Priebus named White House chief of staff



President-elect Donald Trump acknowledges the chairman of the RNC, Reince Priebus, while talking to supporters at the Election Night Party at the Hilton Midtown Hotel in New York City on Wednesday, Nov. 9, 2016. (J. Conrad Williams Jr./Newsday/TNS)

By Amy Fiscus | Los Angeles Times

President-elect Donald Trump named Republican National Committee chairman Reince Priebus as his White House chief of staff Sunday, suggesting an increased willingness by Trump to work within Washington’s system to accomplish his agenda.

At the same time, however, Trump announced that Stephen K. Bannon, his campaign CEO who helped amplify some of Trump’s most incendiary rhetoric about Muslims, immigrants and other minority groups, will be his chief strategist, according to a statement that called Priebus and Bannon “equal partners.”

“I am thrilled to have my very successful team continue with me in leading our country,” Trump said in the statement. “Steve and Reince are highly qualified leaders who worked well together on our campaign and led us to a historic victory. Now I will have them both with me in the White House as we work to make America great again.”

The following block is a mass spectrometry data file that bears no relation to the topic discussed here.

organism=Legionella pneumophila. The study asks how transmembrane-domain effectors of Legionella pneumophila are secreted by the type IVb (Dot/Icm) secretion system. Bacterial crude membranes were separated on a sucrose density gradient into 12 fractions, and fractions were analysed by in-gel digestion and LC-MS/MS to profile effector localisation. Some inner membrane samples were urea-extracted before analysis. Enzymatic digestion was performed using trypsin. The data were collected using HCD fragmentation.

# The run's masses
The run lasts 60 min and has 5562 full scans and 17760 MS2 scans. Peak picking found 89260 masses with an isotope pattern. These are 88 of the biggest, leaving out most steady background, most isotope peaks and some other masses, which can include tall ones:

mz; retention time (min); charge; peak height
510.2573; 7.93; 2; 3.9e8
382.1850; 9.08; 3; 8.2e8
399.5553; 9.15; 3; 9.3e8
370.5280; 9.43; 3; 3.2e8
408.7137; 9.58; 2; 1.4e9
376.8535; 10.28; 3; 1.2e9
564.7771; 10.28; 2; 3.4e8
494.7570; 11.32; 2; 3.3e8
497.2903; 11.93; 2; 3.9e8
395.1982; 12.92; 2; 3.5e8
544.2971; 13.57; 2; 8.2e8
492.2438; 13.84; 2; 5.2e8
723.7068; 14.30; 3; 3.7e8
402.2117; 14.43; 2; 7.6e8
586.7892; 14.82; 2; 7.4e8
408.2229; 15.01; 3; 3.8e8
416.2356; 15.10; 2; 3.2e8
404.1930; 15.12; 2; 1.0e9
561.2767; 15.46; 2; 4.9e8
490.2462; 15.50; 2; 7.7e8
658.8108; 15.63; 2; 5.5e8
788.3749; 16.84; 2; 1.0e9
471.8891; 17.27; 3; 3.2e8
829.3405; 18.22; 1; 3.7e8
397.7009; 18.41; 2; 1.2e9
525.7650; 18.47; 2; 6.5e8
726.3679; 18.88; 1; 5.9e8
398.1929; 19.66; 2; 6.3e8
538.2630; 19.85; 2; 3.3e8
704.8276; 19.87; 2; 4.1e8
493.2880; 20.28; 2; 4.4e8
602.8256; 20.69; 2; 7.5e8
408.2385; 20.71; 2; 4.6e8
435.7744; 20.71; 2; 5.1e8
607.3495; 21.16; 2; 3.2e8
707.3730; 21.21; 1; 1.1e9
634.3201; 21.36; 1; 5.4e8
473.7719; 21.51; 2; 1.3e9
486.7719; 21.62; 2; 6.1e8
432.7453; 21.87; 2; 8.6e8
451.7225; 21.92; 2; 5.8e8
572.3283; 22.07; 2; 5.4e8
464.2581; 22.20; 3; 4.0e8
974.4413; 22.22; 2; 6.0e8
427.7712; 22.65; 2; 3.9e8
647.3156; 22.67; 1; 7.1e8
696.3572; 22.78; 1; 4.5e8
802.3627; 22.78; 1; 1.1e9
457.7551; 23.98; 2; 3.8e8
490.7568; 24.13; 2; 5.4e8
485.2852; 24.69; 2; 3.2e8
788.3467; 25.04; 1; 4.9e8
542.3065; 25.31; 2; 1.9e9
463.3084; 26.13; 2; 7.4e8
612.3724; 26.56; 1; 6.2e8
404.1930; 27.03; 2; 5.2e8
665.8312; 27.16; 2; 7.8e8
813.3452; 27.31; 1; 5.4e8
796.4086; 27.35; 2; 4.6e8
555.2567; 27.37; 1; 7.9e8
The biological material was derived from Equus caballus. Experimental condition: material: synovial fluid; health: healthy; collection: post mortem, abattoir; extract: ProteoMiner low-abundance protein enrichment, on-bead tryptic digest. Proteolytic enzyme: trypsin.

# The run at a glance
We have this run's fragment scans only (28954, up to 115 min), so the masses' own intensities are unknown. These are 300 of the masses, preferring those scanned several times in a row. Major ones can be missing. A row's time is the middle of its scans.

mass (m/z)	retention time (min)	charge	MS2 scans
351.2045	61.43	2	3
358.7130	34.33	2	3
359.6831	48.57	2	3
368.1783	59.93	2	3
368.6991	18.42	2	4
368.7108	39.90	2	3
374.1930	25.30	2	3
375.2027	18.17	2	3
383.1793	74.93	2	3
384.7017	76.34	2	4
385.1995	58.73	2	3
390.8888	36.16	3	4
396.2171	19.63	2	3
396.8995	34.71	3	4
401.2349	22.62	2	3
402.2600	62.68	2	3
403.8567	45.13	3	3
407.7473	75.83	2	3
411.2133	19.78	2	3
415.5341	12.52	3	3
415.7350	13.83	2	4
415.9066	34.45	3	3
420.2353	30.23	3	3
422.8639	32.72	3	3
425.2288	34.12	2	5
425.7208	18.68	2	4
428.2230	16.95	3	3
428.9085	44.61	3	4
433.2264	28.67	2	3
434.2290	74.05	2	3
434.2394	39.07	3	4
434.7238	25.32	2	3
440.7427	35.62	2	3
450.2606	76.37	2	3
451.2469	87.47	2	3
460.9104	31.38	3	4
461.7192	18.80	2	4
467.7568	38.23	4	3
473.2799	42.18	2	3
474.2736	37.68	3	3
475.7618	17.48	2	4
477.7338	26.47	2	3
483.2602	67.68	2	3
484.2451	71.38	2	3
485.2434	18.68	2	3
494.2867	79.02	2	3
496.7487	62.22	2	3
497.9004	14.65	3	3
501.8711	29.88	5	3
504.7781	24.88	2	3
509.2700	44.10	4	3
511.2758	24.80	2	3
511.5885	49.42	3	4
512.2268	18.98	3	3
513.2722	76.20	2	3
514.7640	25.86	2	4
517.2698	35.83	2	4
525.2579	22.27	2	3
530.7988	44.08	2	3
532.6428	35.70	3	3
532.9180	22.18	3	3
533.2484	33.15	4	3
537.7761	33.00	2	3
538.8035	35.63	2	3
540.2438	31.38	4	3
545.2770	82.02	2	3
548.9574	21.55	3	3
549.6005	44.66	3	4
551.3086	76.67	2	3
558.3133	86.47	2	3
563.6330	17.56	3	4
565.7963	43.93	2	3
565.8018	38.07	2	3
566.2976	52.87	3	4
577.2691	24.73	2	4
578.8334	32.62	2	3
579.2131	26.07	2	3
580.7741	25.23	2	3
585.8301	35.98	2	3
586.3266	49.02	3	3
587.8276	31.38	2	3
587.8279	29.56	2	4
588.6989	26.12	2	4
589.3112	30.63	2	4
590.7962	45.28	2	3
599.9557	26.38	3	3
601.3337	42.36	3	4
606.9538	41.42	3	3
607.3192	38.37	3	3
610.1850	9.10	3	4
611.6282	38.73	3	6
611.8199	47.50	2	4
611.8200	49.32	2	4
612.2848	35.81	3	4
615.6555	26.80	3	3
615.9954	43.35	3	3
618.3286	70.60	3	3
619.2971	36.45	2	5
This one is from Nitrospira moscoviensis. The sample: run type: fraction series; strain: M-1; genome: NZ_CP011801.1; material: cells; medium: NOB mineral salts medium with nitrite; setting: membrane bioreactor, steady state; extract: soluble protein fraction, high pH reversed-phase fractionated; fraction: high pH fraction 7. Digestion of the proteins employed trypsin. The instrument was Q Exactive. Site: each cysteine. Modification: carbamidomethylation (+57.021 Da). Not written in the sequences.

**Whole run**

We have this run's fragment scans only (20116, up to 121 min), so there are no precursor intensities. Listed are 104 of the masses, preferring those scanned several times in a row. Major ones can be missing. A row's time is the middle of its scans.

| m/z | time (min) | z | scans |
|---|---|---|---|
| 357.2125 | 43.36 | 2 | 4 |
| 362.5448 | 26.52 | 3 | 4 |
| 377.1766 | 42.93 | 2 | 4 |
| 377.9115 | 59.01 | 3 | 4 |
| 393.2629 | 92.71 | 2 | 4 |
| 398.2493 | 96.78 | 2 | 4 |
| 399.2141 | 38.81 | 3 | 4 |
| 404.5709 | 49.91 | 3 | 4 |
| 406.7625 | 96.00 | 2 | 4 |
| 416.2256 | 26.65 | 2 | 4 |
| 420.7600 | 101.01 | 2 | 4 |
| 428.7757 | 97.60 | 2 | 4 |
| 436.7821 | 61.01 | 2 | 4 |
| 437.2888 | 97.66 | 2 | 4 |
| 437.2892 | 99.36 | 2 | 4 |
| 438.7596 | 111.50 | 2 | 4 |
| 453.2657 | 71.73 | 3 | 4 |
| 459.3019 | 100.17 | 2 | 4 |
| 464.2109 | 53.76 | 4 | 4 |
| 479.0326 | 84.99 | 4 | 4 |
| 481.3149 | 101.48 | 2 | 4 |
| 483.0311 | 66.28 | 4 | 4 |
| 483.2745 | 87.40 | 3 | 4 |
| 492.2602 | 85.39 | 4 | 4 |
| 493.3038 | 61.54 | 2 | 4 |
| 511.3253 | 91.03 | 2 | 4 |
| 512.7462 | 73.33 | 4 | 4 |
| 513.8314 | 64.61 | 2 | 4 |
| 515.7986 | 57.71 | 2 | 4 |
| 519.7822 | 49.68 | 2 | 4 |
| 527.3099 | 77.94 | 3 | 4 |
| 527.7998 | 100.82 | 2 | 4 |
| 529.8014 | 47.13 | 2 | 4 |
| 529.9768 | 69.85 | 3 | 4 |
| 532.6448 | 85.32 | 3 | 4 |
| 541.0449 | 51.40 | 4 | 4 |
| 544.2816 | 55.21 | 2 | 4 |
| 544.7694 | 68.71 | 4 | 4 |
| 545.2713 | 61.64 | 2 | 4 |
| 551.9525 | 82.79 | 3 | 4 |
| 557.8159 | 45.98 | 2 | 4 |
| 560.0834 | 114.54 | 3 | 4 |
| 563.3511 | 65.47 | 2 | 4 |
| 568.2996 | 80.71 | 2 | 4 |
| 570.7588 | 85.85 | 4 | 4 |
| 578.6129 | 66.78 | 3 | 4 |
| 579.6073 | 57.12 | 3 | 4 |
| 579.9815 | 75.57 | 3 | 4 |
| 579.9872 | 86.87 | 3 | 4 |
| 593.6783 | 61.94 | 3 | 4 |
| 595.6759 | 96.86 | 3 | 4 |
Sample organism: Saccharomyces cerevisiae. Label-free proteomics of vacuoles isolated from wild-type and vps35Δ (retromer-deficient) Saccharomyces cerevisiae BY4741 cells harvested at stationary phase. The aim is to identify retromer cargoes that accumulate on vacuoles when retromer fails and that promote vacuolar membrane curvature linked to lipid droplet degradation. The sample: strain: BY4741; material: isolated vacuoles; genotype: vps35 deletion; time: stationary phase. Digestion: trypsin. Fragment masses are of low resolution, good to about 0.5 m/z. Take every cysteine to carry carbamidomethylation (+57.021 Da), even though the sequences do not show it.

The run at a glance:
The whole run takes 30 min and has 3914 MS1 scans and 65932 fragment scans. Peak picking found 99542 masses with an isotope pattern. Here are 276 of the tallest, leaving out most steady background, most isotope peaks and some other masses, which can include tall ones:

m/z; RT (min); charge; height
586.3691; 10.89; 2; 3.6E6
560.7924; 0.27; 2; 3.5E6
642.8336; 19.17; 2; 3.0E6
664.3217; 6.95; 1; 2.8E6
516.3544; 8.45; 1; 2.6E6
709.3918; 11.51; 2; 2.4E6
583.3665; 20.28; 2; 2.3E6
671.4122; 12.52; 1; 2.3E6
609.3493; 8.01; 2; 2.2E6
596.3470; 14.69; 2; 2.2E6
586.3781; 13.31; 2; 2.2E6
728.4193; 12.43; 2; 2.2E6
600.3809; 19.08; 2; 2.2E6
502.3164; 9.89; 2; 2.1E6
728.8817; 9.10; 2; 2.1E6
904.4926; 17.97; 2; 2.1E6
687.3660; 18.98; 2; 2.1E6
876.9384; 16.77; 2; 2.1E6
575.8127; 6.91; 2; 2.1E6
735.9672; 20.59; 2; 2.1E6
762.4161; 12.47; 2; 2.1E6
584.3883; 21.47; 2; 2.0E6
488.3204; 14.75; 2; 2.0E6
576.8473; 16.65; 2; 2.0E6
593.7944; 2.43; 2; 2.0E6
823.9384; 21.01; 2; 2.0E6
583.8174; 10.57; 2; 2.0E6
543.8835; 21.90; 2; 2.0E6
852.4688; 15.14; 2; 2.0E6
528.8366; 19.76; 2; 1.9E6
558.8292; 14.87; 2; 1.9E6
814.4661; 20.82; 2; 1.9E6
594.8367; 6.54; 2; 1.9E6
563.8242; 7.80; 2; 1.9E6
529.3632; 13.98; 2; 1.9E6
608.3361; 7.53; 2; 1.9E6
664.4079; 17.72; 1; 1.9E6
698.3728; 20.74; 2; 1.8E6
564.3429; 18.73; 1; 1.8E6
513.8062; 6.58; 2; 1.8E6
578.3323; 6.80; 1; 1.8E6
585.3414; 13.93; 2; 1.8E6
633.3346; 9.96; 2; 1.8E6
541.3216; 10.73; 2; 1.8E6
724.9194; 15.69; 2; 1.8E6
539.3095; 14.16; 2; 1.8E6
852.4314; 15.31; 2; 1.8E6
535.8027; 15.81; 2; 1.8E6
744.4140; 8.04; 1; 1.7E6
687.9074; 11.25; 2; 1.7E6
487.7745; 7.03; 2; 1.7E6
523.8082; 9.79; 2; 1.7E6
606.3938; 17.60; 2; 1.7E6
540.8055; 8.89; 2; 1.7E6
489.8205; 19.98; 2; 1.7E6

Priebus was viewed as a choice who could bring order and experience to Trump’s inner circle, which consists largely of family members and advisers with little experience in Washington.

He also serves as a bridge to Republican leaders on Capitol Hill, including House Speaker Paul D. Ryan of Wisconsin and Senate Majority Leader Mitch McConnell of Kentucky.

Trump is known to value loyalty. Even as Trump’s outsider candidacy split the Republican Party during the primaries, Priebus was one of the first party leaders to accept and promote Trump once it became clear that he was the likely nominee.

Bannon, who took leave from his job running the conservative Breitbart News site to run Trump’s campaign, is a divisive figure. Breitbart, which had long promoted Trump’s candidacy, has also given a platform to the so-called alt-right, a loose collective of openly racist and anti-Semitic activists.

Bannon’s new West Wing assignment immediately drew criticism from both Democrats and Republicans.

“Be very vigilant America,” said John Weaver, a strategist for Republican Ohio Gov. John Kasich’s presidential campaign.



(c) 2016 Los Angeles Times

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